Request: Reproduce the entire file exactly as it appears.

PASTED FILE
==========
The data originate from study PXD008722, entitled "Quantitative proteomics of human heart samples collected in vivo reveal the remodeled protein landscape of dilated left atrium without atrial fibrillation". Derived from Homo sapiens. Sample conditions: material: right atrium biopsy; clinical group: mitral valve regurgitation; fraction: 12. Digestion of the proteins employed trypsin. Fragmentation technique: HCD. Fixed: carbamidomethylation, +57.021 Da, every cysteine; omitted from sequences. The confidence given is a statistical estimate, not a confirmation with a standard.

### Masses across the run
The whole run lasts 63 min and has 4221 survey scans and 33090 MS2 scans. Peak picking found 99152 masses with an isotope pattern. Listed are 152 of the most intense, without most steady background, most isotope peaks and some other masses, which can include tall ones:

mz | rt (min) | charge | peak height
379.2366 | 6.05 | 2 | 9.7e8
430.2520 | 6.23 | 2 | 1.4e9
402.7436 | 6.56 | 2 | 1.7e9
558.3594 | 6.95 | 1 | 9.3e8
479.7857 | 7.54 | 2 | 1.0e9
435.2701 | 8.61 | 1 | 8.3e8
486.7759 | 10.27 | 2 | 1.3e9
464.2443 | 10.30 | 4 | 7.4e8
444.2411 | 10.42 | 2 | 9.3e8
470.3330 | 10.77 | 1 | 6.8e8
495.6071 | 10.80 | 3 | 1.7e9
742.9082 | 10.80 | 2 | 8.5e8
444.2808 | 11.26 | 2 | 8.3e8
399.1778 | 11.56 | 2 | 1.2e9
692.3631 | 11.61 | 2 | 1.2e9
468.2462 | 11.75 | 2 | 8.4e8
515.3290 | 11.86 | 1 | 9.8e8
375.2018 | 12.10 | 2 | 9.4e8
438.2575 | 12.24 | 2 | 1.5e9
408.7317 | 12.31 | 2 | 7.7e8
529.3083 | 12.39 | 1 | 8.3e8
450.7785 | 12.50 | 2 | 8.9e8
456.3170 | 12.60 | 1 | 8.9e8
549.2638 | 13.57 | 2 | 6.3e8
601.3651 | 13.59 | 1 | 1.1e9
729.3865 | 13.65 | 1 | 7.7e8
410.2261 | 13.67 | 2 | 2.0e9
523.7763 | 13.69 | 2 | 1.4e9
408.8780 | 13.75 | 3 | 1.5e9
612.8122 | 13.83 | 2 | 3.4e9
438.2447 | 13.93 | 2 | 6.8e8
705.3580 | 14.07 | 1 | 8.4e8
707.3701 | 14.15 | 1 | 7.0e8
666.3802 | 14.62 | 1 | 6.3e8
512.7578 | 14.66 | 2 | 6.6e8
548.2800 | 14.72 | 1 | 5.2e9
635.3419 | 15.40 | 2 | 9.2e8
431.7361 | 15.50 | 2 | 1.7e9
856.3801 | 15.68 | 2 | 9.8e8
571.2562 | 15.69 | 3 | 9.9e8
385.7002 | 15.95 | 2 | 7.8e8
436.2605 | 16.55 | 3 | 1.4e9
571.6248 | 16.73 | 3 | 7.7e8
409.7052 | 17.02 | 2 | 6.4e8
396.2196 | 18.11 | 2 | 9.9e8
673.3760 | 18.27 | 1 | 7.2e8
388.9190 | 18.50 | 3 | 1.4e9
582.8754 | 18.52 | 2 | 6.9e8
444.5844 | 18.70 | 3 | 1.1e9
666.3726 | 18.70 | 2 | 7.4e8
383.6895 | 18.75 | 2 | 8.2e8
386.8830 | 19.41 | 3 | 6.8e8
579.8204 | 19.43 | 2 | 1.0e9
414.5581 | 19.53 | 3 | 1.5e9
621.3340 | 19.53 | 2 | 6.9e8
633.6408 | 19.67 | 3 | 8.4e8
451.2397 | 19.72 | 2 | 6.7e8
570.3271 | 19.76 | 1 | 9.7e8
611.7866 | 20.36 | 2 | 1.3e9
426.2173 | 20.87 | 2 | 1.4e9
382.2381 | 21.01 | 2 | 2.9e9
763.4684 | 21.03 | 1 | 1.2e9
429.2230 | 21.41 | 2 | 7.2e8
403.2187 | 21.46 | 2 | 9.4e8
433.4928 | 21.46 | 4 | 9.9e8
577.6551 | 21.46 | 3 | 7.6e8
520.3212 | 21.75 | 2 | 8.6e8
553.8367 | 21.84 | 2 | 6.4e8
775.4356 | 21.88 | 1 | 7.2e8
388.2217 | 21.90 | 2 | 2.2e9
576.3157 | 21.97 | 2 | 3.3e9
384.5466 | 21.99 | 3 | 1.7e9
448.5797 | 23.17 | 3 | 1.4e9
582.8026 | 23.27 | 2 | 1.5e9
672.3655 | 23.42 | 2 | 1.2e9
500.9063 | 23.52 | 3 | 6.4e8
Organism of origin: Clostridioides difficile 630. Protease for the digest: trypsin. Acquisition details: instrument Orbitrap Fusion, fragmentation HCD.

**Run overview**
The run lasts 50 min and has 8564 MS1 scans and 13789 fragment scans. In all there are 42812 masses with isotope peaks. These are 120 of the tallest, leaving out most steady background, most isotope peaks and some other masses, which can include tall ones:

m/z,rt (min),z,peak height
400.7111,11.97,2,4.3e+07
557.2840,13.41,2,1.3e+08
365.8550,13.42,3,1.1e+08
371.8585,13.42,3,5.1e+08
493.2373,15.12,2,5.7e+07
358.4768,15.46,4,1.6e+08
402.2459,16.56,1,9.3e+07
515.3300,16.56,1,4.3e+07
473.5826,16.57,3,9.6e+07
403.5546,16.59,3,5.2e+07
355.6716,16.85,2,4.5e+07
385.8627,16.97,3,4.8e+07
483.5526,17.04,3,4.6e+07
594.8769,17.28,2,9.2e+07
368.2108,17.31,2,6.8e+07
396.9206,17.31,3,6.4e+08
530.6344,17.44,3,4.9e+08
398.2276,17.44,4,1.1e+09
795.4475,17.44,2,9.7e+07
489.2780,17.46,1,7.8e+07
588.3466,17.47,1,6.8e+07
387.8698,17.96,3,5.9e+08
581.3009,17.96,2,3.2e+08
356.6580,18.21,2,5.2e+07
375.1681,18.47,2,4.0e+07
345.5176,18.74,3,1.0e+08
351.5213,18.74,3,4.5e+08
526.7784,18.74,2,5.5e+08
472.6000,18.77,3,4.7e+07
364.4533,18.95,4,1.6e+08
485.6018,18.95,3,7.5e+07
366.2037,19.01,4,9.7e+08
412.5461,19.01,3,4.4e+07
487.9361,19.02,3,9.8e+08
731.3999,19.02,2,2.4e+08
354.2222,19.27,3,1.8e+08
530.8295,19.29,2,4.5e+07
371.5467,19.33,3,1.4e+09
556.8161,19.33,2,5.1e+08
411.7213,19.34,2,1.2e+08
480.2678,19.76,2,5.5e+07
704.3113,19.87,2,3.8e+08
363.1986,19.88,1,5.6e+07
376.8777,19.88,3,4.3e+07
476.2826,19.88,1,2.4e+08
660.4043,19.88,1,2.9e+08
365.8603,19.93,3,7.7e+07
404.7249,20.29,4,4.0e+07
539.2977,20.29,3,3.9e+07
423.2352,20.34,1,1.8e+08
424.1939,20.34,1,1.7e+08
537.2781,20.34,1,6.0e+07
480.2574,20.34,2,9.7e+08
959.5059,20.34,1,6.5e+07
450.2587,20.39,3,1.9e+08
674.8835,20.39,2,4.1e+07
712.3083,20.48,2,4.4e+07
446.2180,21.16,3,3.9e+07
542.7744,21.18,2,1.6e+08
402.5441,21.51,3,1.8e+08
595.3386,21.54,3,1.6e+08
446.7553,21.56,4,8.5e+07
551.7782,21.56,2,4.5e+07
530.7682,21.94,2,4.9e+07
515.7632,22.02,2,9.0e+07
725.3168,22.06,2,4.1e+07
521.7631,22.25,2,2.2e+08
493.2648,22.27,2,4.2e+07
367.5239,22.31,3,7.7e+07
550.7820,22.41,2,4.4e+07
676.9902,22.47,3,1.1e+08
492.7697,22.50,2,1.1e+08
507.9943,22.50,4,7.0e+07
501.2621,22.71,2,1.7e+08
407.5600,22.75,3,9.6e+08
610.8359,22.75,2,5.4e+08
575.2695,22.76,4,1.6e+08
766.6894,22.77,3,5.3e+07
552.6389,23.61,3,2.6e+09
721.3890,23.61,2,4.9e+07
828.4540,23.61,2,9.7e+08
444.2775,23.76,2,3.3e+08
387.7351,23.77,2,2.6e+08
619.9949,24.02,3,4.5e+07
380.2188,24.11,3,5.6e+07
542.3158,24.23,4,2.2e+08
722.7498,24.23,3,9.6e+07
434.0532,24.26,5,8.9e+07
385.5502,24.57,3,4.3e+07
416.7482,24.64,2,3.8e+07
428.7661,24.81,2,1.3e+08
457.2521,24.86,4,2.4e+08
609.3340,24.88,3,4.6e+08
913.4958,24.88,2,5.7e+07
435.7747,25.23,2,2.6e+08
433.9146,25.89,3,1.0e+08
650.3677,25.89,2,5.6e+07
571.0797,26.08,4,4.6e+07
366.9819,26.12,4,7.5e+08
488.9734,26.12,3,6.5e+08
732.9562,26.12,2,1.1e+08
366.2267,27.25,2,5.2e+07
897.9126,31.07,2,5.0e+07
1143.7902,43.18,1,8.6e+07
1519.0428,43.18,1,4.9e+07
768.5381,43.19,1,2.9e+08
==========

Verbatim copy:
The data originate from study PXD008722, entitled "Quantitative proteomics of human heart samples collected in vivo reveal the remodeled protein landscape of dilated left atrium without atrial fibrillation". Derived from Homo sapiens. Sample conditions: material: right atrium biopsy; clinical group: mitral valve regurgitation; fraction: 12. Digestion of the proteins employed trypsin. Fragmentation technique: HCD. Fixed: carbamidomethylation, +57.021 Da, every cysteine; omitted from sequences. The confidence given is a statistical estimate, not a confirmation with a standard.

### Masses across the run
The whole run lasts 63 min and has 4221 survey scans and 33090 MS2 scans. Peak picking found 99152 masses with an isotope pattern. Listed are 152 of the most intense, without most steady background, most isotope peaks and some other masses, which can include tall ones:

mz | rt (min) | charge | peak height
379.2366 | 6.05 | 2 | 9.7e8
430.2520 | 6.23 | 2 | 1.4e9
402.7436 | 6.56 | 2 | 1.7e9
558.3594 | 6.95 | 1 | 9.3e8
479.7857 | 7.54 | 2 | 1.0e9
435.2701 | 8.61 | 1 | 8.3e8
486.7759 | 10.27 | 2 | 1.3e9
464.2443 | 10.30 | 4 | 7.4e8
444.2411 | 10.42 | 2 | 9.3e8
470.3330 | 10.77 | 1 | 6.8e8
495.6071 | 10.80 | 3 | 1.7e9
742.9082 | 10.80 | 2 | 8.5e8
444.2808 | 11.26 | 2 | 8.3e8
399.1778 | 11.56 | 2 | 1.2e9
692.3631 | 11.61 | 2 | 1.2e9
468.2462 | 11.75 | 2 | 8.4e8
515.3290 | 11.86 | 1 | 9.8e8
375.2018 | 12.10 | 2 | 9.4e8
438.2575 | 12.24 | 2 | 1.5e9
408.7317 | 12.31 | 2 | 7.7e8
529.3083 | 12.39 | 1 | 8.3e8
450.7785 | 12.50 | 2 | 8.9e8
456.3170 | 12.60 | 1 | 8.9e8
549.2638 | 13.57 | 2 | 6.3e8
601.3651 | 13.59 | 1 | 1.1e9
729.3865 | 13.65 | 1 | 7.7e8
410.2261 | 13.67 | 2 | 2.0e9
523.7763 | 13.69 | 2 | 1.4e9
408.8780 | 13.75 | 3 | 1.5e9
612.8122 | 13.83 | 2 | 3.4e9
438.2447 | 13.93 | 2 | 6.8e8
705.3580 | 14.07 | 1 | 8.4e8
707.3701 | 14.15 | 1 | 7.0e8
666.3802 | 14.62 | 1 | 6.3e8
512.7578 | 14.66 | 2 | 6.6e8
548.2800 | 14.72 | 1 | 5.2e9
635.3419 | 15.40 | 2 | 9.2e8
431.7361 | 15.50 | 2 | 1.7e9
856.3801 | 15.68 | 2 | 9.8e8
571.2562 | 15.69 | 3 | 9.9e8
385.7002 | 15.95 | 2 | 7.8e8
436.2605 | 16.55 | 3 | 1.4e9
571.6248 | 16.73 | 3 | 7.7e8
409.7052 | 17.02 | 2 | 6.4e8
396.2196 | 18.11 | 2 | 9.9e8
673.3760 | 18.27 | 1 | 7.2e8
388.9190 | 18.50 | 3 | 1.4e9
582.8754 | 18.52 | 2 | 6.9e8
444.5844 | 18.70 | 3 | 1.1e9
666.3726 | 18.70 | 2 | 7.4e8
383.6895 | 18.75 | 2 | 8.2e8
386.8830 | 19.41 | 3 | 6.8e8
579.8204 | 19.43 | 2 | 1.0e9
414.5581 | 19.53 | 3 | 1.5e9
621.3340 | 19.53 | 2 | 6.9e8
633.6408 | 19.67 | 3 | 8.4e8
451.2397 | 19.72 | 2 | 6.7e8
570.3271 | 19.76 | 1 | 9.7e8
611.7866 | 20.36 | 2 | 1.3e9
426.2173 | 20.87 | 2 | 1.4e9
382.2381 | 21.01 | 2 | 2.9e9
763.4684 | 21.03 | 1 | 1.2e9
429.2230 | 21.41 | 2 | 7.2e8
403.2187 | 21.46 | 2 | 9.4e8
433.4928 | 21.46 | 4 | 9.9e8
577.6551 | 21.46 | 3 | 7.6e8
520.3212 | 21.75 | 2 | 8.6e8
553.8367 | 21.84 | 2 | 6.4e8
775.4356 | 21.88 | 1 | 7.2e8
388.2217 | 21.90 | 2 | 2.2e9
576.3157 | 21.97 | 2 | 3.3e9
384.5466 | 21.99 | 3 | 1.7e9
448.5797 | 23.17 | 3 | 1.4e9
582.8026 | 23.27 | 2 | 1.5e9
672.3655 | 23.42 | 2 | 1.2e9
500.9063 | 23.52 | 3 | 6.4e8
Organism of origin: Clostridioides difficile 630. Protease for the digest: trypsin. Acquisition details: instrument Orbitrap Fusion, fragmentation HCD.

**Run overview**
The run lasts 50 min and has 8564 MS1 scans and 13789 fragment scans. In all there are 42812 masses with isotope peaks. These are 120 of the tallest, leaving out most steady background, most isotope peaks and some other masses, which can include tall ones:

m/z,rt (min),z,peak height
400.7111,11.97,2,4.3e+07
557.2840,13.41,2,1.3e+08
365.8550,13.42,3,1.1e+08
371.8585,13.42,3,5.1e+08
493.2373,15.12,2,5.7e+07
358.4768,15.46,4,1.6e+08
402.2459,16.56,1,9.3e+07
515.3300,16.56,1,4.3e+07
473.5826,16.57,3,9.6e+07
403.5546,16.59,3,5.2e+07
355.6716,16.85,2,4.5e+07
385.8627,16.97,3,4.8e+07
483.5526,17.04,3,4.6e+07
594.8769,17.28,2,9.2e+07
368.2108,17.31,2,6.8e+07
396.9206,17.31,3,6.4e+08
530.6344,17.44,3,4.9e+08
398.2276,17.44,4,1.1e+09
795.4475,17.44,2,9.7e+07
489.2780,17.46,1,7.8e+07
588.3466,17.47,1,6.8e+07
387.8698,17.96,3,5.9e+08
581.3009,17.96,2,3.2e+08
356.6580,18.21,2,5.2e+07
375.1681,18.47,2,4.0e+07
345.5176,18.74,3,1.0e+08
351.5213,18.74,3,4.5e+08
526.7784,18.74,2,5.5e+08
472.6000,18.77,3,4.7e+07
364.4533,18.95,4,1.6e+08
485.6018,18.95,3,7.5e+07
366.2037,19.01,4,9.7e+08
412.5461,19.01,3,4.4e+07
487.9361,19.02,3,9.8e+08
731.3999,19.02,2,2.4e+08
354.2222,19.27,3,1.8e+08
530.8295,19.29,2,4.5e+07
371.5467,19.33,3,1.4e+09
556.8161,19.33,2,5.1e+08
411.7213,19.34,2,1.2e+08
480.2678,19.76,2,5.5e+07
704.3113,19.87,2,3.8e+08
363.1986,19.88,1,5.6e+07
376.8777,19.88,3,4.3e+07
476.2826,19.88,1,2.4e+08
660.4043,19.88,1,2.9e+08
365.8603,19.93,3,7.7e+07
404.7249,20.29,4,4.0e+07
539.2977,20.29,3,3.9e+07
423.2352,20.34,1,1.8e+08
424.1939,20.34,1,1.7e+08
537.2781,20.34,1,6.0e+07
480.2574,20.34,2,9.7e+08
959.5059,20.34,1,6.5e+07
450.2587,20.39,3,1.9e+08
674.8835,20.39,2,4.1e+07
712.3083,20.48,2,4.4e+07
446.2180,21.16,3,3.9e+07
542.7744,21.18,2,1.6e+08
402.5441,21.51,3,1.8e+08
595.3386,21.54,3,1.6e+08
446.7553,21.56,4,8.5e+07
551.7782,21.56,2,4.5e+07
530.7682,21.94,2,4.9e+07
515.7632,22.02,2,9.0e+07
725.3168,22.06,2,4.1e+07
521.7631,22.25,2,2.2e+08
493.2648,22.27,2,4.2e+07
367.5239,22.31,3,7.7e+07
550.7820,22.41,2,4.4e+07
676.9902,22.47,3,1.1e+08
492.7697,22.50,2,1.1e+08
507.9943,22.50,4,7.0e+07
501.2621,22.71,2,1.7e+08
407.5600,22.75,3,9.6e+08
610.8359,22.75,2,5.4e+08
575.2695,22.76,4,1.6e+08
766.6894,22.77,3,5.3e+07
552.6389,23.61,3,2.6e+09
721.3890,23.61,2,4.9e+07
828.4540,23.61,2,9.7e+08
444.2775,23.76,2,3.3e+08
387.7351,23.77,2,2.6e+08
619.9949,24.02,3,4.5e+07
380.2188,24.11,3,5.6e+07
542.3158,24.23,4,2.2e+08
722.7498,24.23,3,9.6e+07
434.0532,24.26,5,8.9e+07
385.5502,24.57,3,4.3e+07
416.7482,24.64,2,3.8e+07
428.7661,24.81,2,1.3e+08
457.2521,24.86,4,2.4e+08
609.3340,24.88,3,4.6e+08
913.4958,24.88,2,5.7e+07
435.7747,25.23,2,2.6e+08
433.9146,25.89,3,1.0e+08
650.3677,25.89,2,5.6e+07
571.0797,26.08,4,4.6e+07
366.9819,26.12,4,7.5e+08
488.9734,26.12,3,6.5e+08
732.9562,26.12,2,1.1e+08
366.2267,27.25,2,5.2e+07
897.9126,31.07,2,5.0e+07
1143.7902,43.18,1,8.6e+07
1519.0428,43.18,1,4.9e+07
768.5381,43.19,1,2.9e+08